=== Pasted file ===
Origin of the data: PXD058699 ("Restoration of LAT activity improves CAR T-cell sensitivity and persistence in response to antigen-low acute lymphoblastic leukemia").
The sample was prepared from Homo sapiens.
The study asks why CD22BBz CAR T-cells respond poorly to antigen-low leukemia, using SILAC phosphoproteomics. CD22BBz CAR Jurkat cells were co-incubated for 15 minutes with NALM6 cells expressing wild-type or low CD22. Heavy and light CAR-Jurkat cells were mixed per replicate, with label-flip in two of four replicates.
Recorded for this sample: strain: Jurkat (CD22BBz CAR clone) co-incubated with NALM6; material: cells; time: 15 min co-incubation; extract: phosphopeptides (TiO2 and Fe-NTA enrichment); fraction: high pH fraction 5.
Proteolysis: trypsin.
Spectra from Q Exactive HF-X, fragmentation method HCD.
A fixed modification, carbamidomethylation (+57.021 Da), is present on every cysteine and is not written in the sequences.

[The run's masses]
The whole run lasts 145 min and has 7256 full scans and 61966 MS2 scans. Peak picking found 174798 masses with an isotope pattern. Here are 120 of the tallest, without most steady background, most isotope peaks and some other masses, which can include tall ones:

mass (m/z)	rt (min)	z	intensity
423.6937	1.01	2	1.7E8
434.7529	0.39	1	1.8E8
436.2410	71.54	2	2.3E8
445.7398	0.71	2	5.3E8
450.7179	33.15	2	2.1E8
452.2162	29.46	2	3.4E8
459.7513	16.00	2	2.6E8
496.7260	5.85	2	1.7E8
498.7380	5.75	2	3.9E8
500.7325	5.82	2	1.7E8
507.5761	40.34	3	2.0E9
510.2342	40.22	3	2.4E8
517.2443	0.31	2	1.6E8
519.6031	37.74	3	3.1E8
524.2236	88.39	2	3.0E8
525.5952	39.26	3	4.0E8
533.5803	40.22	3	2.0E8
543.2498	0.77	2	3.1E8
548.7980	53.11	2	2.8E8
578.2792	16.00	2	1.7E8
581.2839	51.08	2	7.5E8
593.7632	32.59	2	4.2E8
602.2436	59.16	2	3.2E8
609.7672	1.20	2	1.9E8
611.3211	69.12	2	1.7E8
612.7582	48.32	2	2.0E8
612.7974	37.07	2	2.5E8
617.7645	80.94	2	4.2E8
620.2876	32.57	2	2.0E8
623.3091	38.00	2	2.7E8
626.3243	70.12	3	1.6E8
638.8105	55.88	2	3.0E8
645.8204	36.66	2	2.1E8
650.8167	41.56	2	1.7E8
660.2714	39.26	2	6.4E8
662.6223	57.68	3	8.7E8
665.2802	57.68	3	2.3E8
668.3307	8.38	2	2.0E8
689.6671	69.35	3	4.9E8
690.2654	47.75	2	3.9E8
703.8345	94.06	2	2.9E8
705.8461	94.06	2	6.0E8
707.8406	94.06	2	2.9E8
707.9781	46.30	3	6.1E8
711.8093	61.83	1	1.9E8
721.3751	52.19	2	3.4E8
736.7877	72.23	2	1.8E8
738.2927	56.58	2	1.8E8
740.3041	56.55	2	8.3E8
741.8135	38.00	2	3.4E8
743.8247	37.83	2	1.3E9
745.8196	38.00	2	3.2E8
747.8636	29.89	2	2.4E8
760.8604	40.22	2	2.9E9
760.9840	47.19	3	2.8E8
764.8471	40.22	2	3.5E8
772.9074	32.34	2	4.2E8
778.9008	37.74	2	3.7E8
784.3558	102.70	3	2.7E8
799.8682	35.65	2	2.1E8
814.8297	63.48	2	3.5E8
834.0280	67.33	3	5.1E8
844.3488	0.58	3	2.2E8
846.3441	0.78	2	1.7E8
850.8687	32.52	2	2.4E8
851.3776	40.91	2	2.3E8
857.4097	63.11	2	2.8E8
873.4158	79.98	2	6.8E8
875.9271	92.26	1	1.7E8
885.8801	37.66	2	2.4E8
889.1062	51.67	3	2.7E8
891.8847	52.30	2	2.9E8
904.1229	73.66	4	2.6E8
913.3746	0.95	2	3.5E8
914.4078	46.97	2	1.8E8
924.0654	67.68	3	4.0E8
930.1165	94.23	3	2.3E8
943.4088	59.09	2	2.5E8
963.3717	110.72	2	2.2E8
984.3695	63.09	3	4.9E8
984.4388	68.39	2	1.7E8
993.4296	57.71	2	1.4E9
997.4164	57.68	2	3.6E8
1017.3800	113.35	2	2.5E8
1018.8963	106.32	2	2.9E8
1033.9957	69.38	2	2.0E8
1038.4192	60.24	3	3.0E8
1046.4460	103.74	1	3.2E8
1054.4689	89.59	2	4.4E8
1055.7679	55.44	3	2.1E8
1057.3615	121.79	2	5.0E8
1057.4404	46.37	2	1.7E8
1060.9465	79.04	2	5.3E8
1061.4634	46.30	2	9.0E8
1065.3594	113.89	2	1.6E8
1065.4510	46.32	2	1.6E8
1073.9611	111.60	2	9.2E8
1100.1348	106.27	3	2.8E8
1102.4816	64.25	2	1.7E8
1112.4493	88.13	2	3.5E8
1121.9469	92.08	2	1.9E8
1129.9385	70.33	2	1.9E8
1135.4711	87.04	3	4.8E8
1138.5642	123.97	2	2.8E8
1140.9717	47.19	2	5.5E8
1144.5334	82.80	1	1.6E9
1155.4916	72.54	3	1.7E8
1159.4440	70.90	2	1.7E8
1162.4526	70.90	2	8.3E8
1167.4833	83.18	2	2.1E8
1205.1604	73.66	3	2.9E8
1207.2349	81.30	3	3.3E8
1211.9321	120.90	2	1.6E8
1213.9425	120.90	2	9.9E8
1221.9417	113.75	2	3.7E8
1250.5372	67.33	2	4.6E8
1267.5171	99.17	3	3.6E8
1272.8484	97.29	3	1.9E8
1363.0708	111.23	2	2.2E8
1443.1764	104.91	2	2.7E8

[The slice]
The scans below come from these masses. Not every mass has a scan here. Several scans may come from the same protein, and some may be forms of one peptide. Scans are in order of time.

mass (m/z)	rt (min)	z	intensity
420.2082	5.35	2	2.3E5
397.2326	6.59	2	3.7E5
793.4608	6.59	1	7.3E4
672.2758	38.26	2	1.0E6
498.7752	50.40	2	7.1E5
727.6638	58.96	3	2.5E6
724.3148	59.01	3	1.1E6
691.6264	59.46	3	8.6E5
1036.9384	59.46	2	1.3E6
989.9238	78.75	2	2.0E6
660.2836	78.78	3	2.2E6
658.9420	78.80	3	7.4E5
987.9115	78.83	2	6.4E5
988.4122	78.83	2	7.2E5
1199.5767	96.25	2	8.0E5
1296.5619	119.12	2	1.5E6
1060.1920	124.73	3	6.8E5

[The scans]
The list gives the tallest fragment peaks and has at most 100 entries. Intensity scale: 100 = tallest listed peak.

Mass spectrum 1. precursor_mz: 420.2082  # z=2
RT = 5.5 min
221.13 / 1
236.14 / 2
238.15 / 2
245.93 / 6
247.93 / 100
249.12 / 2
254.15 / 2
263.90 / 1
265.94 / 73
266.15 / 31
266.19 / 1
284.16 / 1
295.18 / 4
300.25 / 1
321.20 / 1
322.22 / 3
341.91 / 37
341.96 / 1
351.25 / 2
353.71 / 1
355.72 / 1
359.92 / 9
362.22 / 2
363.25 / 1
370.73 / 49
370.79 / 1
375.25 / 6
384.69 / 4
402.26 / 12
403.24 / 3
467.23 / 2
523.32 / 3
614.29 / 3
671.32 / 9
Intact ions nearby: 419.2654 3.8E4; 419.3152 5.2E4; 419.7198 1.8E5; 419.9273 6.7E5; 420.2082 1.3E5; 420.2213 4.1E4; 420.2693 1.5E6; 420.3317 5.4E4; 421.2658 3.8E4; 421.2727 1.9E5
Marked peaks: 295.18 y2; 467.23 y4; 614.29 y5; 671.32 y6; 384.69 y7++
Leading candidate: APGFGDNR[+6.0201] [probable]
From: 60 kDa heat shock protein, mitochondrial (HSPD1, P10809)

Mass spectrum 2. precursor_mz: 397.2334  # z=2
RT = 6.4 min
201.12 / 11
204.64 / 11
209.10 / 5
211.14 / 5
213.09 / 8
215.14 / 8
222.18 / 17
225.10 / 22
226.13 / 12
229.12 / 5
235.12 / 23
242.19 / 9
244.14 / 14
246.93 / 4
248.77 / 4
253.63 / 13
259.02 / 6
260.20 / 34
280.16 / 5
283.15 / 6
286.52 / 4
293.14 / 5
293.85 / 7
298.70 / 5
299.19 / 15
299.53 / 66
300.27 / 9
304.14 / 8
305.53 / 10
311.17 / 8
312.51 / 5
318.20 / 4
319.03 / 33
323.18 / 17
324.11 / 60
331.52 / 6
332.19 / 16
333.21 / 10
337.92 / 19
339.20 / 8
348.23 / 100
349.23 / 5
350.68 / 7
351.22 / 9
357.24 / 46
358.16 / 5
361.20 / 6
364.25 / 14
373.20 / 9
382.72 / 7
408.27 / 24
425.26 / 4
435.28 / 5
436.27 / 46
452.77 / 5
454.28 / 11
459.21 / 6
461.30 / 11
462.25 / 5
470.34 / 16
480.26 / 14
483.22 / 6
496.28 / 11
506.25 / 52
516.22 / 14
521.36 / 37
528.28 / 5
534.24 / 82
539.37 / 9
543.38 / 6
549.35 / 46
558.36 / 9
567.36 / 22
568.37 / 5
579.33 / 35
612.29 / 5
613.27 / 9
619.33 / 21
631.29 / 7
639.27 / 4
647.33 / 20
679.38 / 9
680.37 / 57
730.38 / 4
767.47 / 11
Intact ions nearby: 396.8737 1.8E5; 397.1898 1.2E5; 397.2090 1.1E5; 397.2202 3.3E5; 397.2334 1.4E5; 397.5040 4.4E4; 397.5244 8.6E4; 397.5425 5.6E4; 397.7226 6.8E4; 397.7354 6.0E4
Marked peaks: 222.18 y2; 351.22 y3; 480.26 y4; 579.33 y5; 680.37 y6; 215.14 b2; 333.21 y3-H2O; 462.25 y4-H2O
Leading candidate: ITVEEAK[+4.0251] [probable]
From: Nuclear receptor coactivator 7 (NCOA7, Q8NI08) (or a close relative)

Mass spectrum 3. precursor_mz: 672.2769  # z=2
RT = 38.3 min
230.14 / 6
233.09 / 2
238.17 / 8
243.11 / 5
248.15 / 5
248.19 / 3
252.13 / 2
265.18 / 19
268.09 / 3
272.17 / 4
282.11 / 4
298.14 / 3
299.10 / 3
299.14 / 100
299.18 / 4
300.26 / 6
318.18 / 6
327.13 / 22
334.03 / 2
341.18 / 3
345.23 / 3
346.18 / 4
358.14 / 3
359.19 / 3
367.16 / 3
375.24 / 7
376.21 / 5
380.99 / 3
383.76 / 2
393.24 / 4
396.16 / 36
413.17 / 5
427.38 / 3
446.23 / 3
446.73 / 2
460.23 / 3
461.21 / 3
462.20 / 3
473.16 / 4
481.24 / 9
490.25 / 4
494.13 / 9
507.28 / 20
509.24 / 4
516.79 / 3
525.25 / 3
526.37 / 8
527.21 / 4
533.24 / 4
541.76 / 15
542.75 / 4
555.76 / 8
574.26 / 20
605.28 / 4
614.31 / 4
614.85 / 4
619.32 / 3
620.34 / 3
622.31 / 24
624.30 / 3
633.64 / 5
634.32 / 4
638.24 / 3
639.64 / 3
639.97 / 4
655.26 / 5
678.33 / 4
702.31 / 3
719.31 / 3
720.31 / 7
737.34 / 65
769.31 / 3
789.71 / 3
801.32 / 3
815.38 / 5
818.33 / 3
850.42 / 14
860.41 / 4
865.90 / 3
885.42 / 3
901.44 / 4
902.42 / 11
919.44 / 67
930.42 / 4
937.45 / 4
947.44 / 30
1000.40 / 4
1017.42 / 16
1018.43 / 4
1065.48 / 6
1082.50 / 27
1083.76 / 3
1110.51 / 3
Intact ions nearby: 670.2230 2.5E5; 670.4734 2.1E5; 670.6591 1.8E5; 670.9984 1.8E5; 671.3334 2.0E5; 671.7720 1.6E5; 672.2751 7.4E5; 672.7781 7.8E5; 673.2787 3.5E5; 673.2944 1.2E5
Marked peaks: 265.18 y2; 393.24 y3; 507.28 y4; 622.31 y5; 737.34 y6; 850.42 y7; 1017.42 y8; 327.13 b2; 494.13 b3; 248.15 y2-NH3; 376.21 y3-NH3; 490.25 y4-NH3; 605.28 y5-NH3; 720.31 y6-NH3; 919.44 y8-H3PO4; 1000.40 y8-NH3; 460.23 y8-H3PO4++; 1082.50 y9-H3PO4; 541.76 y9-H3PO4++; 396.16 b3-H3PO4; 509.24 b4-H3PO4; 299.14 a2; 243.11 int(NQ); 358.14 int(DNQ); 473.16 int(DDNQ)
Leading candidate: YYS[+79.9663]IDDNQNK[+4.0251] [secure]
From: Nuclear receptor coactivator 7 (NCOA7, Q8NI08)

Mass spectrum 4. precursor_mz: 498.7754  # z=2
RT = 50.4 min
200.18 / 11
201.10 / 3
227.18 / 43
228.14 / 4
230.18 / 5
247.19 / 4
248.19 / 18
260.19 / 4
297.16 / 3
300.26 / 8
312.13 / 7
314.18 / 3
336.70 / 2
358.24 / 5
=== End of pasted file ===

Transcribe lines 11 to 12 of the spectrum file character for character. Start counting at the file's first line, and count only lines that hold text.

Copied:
423.6937	1.01	2	1.7E8
434.7529	0.39	1	1.8E8